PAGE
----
Wednesday, December 22, 2010

Iraq: Before and After Saddam

by Peter Wehner

The New York Times has a story about Iraq’s parliament’s approving a new government yesterday. With all major political parties and ethnic groups participating for the first time in an Iraqi government, the 325-member parliament approved each of the 34 ministers proposed by Prime Minister Maliki.

There’s no question that the new government is fragile and that the delay in forming a government was frustrating. And the challenges facing Iraq are considerable. “A nation with virtually no democratic track record and a history of sectarian warfare must figure a way to move forward with a government that comprises four major blocs — two Shiite, one Sunni-backed and multi-sectarian, and one Kurdish — each with a different agenda,” according to the Times. But it also points out that against predictions and despite a number of coordinated, deadly attacks that rattled the country, Iraq did not experience an overall rise in violence during the impasse. President Obama called the vote in parliament a “significant moment in Iraq’s history” and “a clear rejection of the efforts by extremists to spur sectarian division.”

Within the story is a quote from Prime Minister Maliki that caught my attention. He told lawmakers he was “very content” — even if he knew that they were not.

“I do not need anybody to sugarcoat me,” Maliki said. “I have not satisfied anybody at all. Everybody is angry with me, and everybody is frustrated with me.”

Such words were unimaginable in Iraq under Saddam Hussein. In 2002, for example, Iraqi officials said the Iraqi president won 100 percent backing in a referendum on whether he should rule for another seven years. There were 11,445,638 eligible voters — and every one of them voted for Saddam. (It’s worth pointing out that Saddam’s performance in 2002 was an improvement on the previous such vote, which gave the Iraqi leader only 99.96 percent support.)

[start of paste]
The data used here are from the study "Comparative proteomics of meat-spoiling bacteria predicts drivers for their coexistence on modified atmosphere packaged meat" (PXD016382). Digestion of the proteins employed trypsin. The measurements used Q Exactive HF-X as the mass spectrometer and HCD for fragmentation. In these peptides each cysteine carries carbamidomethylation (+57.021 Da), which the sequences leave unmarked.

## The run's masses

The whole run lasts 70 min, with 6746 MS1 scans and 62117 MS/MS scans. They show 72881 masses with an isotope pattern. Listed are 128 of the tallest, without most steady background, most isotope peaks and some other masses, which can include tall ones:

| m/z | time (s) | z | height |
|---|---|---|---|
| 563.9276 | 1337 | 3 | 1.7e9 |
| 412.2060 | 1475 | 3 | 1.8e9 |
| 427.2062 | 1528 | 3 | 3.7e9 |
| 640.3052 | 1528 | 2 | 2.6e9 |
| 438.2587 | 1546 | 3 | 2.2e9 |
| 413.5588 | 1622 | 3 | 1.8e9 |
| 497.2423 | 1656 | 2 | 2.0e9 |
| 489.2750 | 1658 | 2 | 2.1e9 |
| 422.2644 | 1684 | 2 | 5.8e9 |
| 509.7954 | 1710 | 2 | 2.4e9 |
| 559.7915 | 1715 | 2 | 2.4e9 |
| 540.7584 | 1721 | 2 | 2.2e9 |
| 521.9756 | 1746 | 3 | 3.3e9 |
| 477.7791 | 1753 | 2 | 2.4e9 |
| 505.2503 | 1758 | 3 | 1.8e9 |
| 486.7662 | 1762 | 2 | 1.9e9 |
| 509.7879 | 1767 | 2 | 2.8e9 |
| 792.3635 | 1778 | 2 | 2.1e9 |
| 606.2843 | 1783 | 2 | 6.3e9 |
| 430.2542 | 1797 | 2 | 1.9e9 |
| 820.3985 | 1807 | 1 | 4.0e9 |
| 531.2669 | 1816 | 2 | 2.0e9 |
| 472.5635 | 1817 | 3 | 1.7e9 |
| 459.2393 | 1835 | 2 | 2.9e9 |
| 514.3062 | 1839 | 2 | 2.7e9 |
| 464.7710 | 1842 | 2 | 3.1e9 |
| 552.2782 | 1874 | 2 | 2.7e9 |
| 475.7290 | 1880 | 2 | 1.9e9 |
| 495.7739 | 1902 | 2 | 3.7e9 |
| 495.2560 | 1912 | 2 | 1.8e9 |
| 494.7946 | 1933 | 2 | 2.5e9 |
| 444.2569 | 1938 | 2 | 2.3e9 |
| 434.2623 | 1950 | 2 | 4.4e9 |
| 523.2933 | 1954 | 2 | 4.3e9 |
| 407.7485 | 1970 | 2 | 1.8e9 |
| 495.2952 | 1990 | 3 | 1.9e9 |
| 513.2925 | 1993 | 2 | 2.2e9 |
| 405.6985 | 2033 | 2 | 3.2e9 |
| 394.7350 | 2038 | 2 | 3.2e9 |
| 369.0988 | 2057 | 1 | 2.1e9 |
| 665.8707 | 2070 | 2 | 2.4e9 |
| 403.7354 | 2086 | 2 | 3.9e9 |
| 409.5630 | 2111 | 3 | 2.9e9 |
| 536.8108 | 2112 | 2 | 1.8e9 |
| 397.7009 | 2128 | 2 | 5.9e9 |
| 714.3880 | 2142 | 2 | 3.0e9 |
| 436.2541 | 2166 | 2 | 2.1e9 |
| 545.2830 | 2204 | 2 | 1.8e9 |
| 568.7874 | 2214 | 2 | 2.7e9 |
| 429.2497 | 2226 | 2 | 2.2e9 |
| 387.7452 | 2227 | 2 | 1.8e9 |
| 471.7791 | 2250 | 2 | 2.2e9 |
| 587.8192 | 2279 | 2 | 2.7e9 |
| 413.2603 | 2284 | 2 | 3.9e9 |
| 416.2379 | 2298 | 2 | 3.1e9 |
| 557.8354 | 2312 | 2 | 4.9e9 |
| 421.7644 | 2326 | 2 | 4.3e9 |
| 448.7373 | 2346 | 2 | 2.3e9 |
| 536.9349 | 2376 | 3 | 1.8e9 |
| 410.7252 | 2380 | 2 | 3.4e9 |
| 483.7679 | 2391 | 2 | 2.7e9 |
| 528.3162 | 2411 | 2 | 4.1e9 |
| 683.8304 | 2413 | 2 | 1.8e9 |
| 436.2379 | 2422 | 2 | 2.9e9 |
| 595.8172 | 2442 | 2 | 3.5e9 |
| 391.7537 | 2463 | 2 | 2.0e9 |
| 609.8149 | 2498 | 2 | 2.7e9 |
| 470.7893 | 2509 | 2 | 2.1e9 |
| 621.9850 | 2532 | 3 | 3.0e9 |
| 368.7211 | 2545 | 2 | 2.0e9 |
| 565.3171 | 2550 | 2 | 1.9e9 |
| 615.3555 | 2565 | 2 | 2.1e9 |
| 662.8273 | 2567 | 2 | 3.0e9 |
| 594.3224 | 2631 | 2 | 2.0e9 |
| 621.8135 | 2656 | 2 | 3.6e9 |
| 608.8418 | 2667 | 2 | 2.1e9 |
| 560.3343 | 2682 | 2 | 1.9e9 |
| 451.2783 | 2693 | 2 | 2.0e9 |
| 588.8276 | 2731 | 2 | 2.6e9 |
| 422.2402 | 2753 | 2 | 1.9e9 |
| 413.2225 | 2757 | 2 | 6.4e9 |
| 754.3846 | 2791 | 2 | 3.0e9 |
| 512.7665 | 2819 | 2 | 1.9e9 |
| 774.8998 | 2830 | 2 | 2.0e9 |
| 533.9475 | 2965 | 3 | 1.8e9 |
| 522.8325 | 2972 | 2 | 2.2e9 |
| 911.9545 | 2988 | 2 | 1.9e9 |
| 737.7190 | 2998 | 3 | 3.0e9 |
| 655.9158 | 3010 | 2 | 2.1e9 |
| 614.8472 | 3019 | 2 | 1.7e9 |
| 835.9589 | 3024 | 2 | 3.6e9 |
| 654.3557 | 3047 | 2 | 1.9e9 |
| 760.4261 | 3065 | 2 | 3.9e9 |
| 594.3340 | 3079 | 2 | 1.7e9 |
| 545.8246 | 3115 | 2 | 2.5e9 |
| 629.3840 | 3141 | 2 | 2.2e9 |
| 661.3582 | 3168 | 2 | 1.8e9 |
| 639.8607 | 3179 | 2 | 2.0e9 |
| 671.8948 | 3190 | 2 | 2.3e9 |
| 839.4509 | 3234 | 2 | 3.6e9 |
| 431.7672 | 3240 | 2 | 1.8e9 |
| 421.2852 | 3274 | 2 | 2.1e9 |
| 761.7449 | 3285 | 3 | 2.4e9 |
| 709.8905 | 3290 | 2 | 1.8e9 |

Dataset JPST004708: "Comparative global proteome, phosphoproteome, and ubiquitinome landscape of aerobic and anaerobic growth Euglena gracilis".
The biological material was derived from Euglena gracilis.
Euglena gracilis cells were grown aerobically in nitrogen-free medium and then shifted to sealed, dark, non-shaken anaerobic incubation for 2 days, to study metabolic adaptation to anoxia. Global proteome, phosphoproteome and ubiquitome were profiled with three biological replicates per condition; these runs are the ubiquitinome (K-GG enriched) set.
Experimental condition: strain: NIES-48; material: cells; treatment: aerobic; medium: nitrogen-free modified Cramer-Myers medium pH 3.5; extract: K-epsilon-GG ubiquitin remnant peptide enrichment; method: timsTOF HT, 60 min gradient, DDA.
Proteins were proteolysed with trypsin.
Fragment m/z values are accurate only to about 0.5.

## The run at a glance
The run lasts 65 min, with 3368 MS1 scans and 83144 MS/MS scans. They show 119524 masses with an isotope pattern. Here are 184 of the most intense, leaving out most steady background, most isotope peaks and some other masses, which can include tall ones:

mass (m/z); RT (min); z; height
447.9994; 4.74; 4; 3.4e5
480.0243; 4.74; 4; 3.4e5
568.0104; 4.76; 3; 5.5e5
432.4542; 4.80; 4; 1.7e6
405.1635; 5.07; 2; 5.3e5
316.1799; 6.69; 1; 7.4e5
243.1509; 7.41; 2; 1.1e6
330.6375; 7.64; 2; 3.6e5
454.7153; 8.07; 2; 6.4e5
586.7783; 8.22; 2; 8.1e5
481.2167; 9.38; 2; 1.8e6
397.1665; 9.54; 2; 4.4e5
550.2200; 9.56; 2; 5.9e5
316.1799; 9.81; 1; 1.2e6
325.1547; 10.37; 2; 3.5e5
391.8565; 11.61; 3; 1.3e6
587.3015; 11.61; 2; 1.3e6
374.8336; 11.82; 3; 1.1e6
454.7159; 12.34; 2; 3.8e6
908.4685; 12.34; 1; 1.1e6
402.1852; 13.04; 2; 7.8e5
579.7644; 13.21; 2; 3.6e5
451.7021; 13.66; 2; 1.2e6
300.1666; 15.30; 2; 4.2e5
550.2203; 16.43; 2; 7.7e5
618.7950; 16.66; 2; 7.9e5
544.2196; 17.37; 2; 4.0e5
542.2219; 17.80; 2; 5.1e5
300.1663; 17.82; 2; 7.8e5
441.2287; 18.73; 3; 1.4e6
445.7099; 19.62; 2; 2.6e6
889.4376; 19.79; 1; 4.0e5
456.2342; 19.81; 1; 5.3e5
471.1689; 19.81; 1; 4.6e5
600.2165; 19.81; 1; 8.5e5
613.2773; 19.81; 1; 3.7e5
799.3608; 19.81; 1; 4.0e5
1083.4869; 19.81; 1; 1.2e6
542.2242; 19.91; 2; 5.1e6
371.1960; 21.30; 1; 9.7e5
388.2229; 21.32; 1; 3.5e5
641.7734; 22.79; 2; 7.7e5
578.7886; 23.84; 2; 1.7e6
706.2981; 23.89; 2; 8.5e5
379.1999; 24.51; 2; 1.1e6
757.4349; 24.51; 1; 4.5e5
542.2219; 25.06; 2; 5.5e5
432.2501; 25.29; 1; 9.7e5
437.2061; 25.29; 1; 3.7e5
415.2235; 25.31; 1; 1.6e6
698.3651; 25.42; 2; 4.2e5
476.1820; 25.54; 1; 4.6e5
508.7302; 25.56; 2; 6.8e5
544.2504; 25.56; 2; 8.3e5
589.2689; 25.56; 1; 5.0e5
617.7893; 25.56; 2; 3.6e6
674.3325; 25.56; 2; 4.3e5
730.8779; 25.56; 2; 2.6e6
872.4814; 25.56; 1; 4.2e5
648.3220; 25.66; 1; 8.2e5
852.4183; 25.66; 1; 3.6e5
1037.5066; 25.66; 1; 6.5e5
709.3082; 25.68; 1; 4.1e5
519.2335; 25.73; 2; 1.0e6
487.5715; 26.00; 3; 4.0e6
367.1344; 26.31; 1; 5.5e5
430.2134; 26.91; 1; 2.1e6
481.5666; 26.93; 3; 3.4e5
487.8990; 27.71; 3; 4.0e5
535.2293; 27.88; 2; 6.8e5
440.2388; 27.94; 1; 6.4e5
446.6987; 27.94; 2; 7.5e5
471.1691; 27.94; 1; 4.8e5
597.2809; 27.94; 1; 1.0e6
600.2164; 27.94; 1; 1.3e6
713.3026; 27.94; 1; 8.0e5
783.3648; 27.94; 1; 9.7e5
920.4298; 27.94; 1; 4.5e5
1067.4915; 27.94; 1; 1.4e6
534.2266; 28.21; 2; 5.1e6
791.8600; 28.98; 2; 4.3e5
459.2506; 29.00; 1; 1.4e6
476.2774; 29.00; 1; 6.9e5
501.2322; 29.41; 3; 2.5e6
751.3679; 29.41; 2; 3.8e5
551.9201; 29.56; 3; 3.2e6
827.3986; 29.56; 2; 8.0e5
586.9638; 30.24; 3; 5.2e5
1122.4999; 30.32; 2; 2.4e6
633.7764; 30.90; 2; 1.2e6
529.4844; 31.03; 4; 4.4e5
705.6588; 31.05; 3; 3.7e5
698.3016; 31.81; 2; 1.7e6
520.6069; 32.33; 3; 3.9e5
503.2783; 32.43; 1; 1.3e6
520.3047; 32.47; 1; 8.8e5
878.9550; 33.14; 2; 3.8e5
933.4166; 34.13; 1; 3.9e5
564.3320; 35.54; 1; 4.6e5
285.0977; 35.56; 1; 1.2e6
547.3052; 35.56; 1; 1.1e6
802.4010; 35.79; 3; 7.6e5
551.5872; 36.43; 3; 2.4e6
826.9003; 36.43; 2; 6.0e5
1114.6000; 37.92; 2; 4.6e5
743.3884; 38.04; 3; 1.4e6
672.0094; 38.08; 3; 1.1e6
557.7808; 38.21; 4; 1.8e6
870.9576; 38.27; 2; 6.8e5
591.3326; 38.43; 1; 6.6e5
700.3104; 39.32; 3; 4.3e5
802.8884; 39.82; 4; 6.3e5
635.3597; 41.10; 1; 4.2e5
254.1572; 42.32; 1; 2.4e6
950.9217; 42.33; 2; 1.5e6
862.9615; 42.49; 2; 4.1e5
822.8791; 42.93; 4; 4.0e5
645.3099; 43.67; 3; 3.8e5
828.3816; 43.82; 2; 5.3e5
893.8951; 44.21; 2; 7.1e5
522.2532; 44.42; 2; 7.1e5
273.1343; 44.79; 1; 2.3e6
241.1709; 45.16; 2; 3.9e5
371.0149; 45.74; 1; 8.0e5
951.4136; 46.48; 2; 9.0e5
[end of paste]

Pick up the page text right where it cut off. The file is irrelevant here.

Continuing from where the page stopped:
Prime Minister Maliki is no saint and far from a perfect leader, and some people worry that he has authoritarian tendencies or even dictatorial aspirations. But I trust the judgment of Ryan C. Crocker, who was the U.S. ambassador to Iraq from 2007 to 2009 and came to know and respect Maliki. “Maliki’s vision is that the prime minister has to grab every shred of power, or centrifugal forces will kick in and Iraq will become unglued,” said Crocker. “He will try to accrue as much power as he can. But I think Maliki is light years away from being a truly authoritarian or dictatorial figure.”

Iraq unquestionably has a long way to go, and the road to the formation of the new government has been a difficult one. But a fragile democracy is a moral universe away from a totalitarian dictatorship.

With Iraq’s governing achievement in mind, it’s perhaps worth recalling the words of the late Michael Kelly, one of the greatest journalists and columnists of his generation. Mike, who covered the first Gulf war, had been deeply affected by what Iraq under Saddam Hussein had done to the people of Kuwait. He told about the innocent civilians who had been killed, ritualistically humiliated, robbed, beaten, raped, and tortured by Saddam’s forces. “Shattered people were everywhere,” he said. “I watched one torture victim, a big, strong man, being interviewed in the place of his torture by a BBC television crew — weeping and weeping, but absolutely silent, as he told the story.”

Kelly — who died in 2003 while on assignment in Iraq — went on to write this:

Tyranny truly is a horror: an immense, endlessly bloody, endlessly painful, endlessly varied, endless crime against not humanity in the abstract but a lot of humans in the flesh. It is, as Orwell wrote, a jackboot forever stomping on a human face.

I understand why some dislike the idea, and fear the ramifications of, America as liberator. But I do not understand why they do not see that anything is better than life with your face under the boot. And that any rescue of a people under the boot (be they Afghan, Kuwaiti, or Iraqi) is something to be desired. Even if the rescue is less than perfectly realized. Even if the rescuer is a great, overmuscled, bossy, selfish oaf. Or would you, for yourself, choose the boot?

Thanks to the sacrifices and beneficence of America, Iraq is now free from the boot. That may not be everything, but it is quite a lot.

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Peter Wehner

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